Malawi government has been urged to rethink its decision to seal the Judiciary arm of government if support staff and judges and magistrates fail to resume work by Monday January 5, 2015.
The Office of the President and Cabinet (OPC) in a letter dated December 19 2014 addressed to the Registrar of the High Court of Malawi and Malawi Supreme Court of Appeal and signed by Chief Secretary to the Government George Mkondiwa, asked the Judiciary staff to report for work or risk having courts sealed.
The letter follows a legal opinion offered by Attorney General Kelekeni Kaphale who has questioned the legal validity of the Judiciary strike.
Kaphale advised government that “the proposition that [judiciary] support staff are entitled to housing allowances or to increments that correspond with those in the Civil Service has no legal basis.”
“I am reliably informed that the proposed terms and conditions of service that were made by the Judicial Service Commission included payment of a housing allowance and a provision that the junior staff would be entitled to increments matching those made in the Civil Service. The proposed terms and conditions of service were submitted to the Minister of Finance for approval but the Minister of Finance has not reverted on the same. This means they remain unapproved to date, are just mere proposals and cannot be used to found a legitimate demand,” reads Kaphale’s legal opinion in part.
Kaphale advised government to write the judiciary staff to report for work and be informed of the “illegality” of their strike action “and the disciplinary options it has should the staff opt not to report for duties by the set date.”
However, an independent counter-expert legal opinion by Professor Danwood Chirwa, quashed the Attorney General’s opinion as “short-sighted” and does not pay any regard to the deeper issues of judicial independence the dispute raises.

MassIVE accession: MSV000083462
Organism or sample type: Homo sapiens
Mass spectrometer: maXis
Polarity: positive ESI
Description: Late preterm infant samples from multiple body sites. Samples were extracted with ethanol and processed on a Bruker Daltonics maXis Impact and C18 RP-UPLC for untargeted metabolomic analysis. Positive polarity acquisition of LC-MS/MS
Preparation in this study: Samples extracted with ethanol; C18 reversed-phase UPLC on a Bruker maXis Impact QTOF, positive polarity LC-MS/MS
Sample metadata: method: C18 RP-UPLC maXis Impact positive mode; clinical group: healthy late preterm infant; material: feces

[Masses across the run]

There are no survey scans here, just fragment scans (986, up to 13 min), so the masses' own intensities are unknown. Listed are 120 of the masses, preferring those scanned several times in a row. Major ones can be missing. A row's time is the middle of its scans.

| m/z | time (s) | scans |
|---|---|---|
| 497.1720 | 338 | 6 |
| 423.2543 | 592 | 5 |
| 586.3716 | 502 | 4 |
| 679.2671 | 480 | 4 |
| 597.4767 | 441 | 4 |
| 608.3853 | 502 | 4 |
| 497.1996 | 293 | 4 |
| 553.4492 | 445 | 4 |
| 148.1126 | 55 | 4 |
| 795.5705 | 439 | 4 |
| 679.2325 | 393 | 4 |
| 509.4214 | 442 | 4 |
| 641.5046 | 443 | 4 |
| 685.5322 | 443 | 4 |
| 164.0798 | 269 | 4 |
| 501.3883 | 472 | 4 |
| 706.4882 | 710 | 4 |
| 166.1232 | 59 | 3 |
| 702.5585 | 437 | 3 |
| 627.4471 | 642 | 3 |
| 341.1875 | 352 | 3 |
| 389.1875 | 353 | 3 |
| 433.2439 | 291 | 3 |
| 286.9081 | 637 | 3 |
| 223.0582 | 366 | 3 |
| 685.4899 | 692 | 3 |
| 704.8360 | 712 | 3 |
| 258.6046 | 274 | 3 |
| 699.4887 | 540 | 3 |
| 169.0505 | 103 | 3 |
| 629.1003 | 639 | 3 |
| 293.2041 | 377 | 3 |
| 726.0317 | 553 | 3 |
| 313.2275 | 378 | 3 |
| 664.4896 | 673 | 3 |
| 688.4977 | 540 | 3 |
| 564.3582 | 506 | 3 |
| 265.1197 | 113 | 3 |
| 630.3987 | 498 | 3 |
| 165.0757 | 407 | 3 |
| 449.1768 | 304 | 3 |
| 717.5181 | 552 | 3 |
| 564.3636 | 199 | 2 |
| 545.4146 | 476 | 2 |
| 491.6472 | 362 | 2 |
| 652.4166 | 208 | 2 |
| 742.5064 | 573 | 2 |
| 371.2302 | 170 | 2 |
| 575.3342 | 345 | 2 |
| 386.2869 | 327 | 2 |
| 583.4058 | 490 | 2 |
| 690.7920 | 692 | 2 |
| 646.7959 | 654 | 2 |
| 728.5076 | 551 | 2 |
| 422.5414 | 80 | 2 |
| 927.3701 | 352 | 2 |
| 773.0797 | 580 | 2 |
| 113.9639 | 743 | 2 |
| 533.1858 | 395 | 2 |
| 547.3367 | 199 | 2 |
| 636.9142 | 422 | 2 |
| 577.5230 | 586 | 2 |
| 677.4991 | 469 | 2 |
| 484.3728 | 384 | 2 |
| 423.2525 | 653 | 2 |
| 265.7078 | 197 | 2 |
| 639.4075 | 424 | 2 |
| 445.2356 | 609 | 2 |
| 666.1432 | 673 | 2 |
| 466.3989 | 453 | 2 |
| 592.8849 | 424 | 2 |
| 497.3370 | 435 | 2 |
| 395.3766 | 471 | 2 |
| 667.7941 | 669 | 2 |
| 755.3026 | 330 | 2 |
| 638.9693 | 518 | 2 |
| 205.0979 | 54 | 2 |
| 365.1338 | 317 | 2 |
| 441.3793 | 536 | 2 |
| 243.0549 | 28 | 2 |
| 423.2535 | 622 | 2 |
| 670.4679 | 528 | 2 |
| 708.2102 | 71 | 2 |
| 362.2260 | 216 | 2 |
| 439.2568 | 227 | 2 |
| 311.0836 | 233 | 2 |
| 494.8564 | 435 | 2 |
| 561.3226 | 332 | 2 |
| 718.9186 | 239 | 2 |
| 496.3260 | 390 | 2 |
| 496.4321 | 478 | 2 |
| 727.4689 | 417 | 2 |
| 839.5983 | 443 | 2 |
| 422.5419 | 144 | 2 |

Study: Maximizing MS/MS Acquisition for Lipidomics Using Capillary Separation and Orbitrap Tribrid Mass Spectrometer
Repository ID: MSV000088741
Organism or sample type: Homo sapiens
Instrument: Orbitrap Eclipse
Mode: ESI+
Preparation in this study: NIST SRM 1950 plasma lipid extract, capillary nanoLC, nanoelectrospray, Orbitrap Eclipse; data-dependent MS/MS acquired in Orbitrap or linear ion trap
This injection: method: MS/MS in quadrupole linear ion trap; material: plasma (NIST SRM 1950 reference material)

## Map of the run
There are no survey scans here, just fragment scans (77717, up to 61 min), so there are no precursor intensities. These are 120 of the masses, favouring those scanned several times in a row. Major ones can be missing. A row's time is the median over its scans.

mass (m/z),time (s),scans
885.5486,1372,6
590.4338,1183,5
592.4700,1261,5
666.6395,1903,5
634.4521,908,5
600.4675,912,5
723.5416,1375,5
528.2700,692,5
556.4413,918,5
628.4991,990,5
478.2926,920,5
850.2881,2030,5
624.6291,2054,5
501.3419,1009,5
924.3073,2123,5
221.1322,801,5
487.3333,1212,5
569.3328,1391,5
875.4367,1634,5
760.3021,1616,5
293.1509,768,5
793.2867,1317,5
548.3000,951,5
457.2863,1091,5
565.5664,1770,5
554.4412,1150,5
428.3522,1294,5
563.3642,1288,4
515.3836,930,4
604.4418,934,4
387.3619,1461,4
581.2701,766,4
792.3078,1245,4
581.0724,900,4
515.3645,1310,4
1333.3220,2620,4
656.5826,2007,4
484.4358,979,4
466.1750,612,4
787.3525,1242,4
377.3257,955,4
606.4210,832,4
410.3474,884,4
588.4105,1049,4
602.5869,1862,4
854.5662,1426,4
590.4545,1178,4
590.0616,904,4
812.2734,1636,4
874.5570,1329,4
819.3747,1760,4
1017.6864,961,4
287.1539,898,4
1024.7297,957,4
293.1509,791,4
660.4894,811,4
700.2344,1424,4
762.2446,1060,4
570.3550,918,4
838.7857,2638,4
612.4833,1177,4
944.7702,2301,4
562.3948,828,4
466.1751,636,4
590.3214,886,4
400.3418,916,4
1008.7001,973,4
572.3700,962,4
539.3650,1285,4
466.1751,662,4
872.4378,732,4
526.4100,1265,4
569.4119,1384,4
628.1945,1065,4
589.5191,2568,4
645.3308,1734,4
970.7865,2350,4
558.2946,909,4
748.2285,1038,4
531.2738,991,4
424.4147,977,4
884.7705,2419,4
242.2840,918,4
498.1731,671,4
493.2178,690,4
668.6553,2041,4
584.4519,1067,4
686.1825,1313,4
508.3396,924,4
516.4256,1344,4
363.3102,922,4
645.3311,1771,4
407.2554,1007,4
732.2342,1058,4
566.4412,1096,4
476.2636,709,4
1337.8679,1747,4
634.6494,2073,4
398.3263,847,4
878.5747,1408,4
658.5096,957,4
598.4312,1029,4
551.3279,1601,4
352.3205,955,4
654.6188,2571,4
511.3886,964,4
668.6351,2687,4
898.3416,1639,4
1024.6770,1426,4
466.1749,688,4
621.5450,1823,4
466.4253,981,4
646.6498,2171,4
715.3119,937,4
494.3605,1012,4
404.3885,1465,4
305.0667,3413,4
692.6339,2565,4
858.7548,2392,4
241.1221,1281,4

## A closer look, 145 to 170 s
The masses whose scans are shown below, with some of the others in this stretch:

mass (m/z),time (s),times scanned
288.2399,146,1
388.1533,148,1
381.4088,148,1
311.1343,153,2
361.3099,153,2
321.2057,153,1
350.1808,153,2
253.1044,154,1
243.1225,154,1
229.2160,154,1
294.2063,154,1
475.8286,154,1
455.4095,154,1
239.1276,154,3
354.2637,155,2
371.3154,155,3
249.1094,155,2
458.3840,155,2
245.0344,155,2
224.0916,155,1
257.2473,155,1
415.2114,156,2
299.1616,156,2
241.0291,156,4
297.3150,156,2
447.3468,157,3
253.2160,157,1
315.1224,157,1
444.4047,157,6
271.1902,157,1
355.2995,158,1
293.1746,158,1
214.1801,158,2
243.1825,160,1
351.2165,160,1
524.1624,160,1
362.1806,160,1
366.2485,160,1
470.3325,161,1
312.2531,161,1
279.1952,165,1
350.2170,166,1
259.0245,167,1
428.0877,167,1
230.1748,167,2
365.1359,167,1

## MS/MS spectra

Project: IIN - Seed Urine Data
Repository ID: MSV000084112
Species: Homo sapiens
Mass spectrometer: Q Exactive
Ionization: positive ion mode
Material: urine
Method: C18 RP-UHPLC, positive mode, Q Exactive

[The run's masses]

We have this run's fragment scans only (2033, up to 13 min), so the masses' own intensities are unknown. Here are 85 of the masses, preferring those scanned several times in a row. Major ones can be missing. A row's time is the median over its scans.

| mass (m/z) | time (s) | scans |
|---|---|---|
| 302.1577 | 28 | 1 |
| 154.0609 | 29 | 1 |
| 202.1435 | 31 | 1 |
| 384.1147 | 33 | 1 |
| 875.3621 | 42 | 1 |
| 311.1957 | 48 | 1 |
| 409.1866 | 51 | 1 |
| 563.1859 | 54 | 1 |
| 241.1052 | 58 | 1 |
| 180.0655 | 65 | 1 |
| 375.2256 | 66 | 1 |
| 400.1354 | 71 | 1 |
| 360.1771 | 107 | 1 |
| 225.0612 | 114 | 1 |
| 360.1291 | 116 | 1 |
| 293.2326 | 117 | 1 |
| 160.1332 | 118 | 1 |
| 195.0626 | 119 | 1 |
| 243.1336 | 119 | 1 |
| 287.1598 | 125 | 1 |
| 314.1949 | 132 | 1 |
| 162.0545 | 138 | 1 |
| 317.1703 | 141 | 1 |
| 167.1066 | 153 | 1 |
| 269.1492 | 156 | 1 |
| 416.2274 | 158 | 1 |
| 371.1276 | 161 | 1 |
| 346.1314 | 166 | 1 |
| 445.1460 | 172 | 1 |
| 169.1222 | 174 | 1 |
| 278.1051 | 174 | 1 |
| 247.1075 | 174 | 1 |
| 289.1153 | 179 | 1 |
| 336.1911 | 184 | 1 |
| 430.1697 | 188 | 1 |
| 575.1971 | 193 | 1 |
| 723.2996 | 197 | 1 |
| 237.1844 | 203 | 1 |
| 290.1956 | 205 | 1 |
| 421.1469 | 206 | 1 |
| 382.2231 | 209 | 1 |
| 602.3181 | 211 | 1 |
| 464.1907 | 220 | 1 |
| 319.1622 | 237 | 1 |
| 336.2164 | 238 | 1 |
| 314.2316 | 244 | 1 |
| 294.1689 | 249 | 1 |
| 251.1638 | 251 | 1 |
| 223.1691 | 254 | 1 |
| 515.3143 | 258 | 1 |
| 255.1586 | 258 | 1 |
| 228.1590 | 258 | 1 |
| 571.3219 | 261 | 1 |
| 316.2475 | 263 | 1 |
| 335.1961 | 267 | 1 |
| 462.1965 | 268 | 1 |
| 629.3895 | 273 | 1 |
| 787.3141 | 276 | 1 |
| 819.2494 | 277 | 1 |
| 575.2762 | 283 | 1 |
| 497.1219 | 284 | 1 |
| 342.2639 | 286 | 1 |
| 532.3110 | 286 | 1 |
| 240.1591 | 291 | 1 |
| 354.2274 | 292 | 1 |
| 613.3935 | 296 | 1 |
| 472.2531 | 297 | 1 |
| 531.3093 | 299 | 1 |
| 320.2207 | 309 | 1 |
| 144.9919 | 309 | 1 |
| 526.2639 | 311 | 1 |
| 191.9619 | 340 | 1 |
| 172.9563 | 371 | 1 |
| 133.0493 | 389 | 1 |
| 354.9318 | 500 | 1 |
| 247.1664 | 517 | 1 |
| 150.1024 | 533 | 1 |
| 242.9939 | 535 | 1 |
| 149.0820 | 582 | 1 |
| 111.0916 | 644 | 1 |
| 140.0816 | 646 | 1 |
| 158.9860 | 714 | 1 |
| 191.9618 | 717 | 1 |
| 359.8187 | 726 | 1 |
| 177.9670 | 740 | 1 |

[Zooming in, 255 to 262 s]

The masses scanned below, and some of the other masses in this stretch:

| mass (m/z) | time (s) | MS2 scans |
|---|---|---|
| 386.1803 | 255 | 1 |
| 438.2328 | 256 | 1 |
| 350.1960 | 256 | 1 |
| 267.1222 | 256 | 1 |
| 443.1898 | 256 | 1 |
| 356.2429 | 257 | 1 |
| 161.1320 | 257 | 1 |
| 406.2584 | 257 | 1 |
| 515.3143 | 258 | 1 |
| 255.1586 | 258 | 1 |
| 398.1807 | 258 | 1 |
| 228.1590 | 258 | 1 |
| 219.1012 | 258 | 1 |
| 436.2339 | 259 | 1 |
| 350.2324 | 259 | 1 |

“More importantly, it is not forward looking in that it does not propose any legal measures that may improve the procedures on the determination of the remuneration for judicial personnel so that we can avoid these embarrassing strikes and bolster the independence of the judiciary,” Chirwa, a law professor at University of Cape pointed out in his expert opinion posted on Nyasa Times.
He stated that with regard to both the judicial officers and support staff, Kaphale is “wrong to summarily dismiss their demands simply by having recourse to the principle of unlawful delegation.”
Chirwa pointed out that while Kaphale might be right that the support staff’s strike might be illegal, he is “definitely wrong to think that the threatened strike by judicial officers is illegal.”
He argued: “ This is so because judicial officers are not subject to the provisions of the Labour Relations Act. Their terms and conditions are regulated specifically by the Constitution and specialised laws.”
The law scholar said threatening the support staff with dismissals is” counterproductive given the violations of their rights that the government committed prior to the strike. “
He stated: “An employer who comes with unclean hands is least likely to be availed of the equitable remedies contained in the Labour Relations Act. Then too, the threatened dismissals will be extremely difficult to effect as the courts will most likely grant an injunction suspending the dismissals.”
Spokesperson of the Judiciary Mlenga Mvula has also said the impasse could not be resolved if the government starts “using threats” instead of reasoning with the disgruntled Judiciary staff.
Mkondiwa has maintained that government would not give in to the demands by Judiciray staff due to the economic turmoil and the salary harmonisation policy in the civil service.
The Judiciary has been on strike since November demanding implementation of revised conditions of service, including a salary increase ranging between 35 percent and 86 percent, new vehicles for judges and the Chief Justice.Follow and Subscribe Nyasa TV :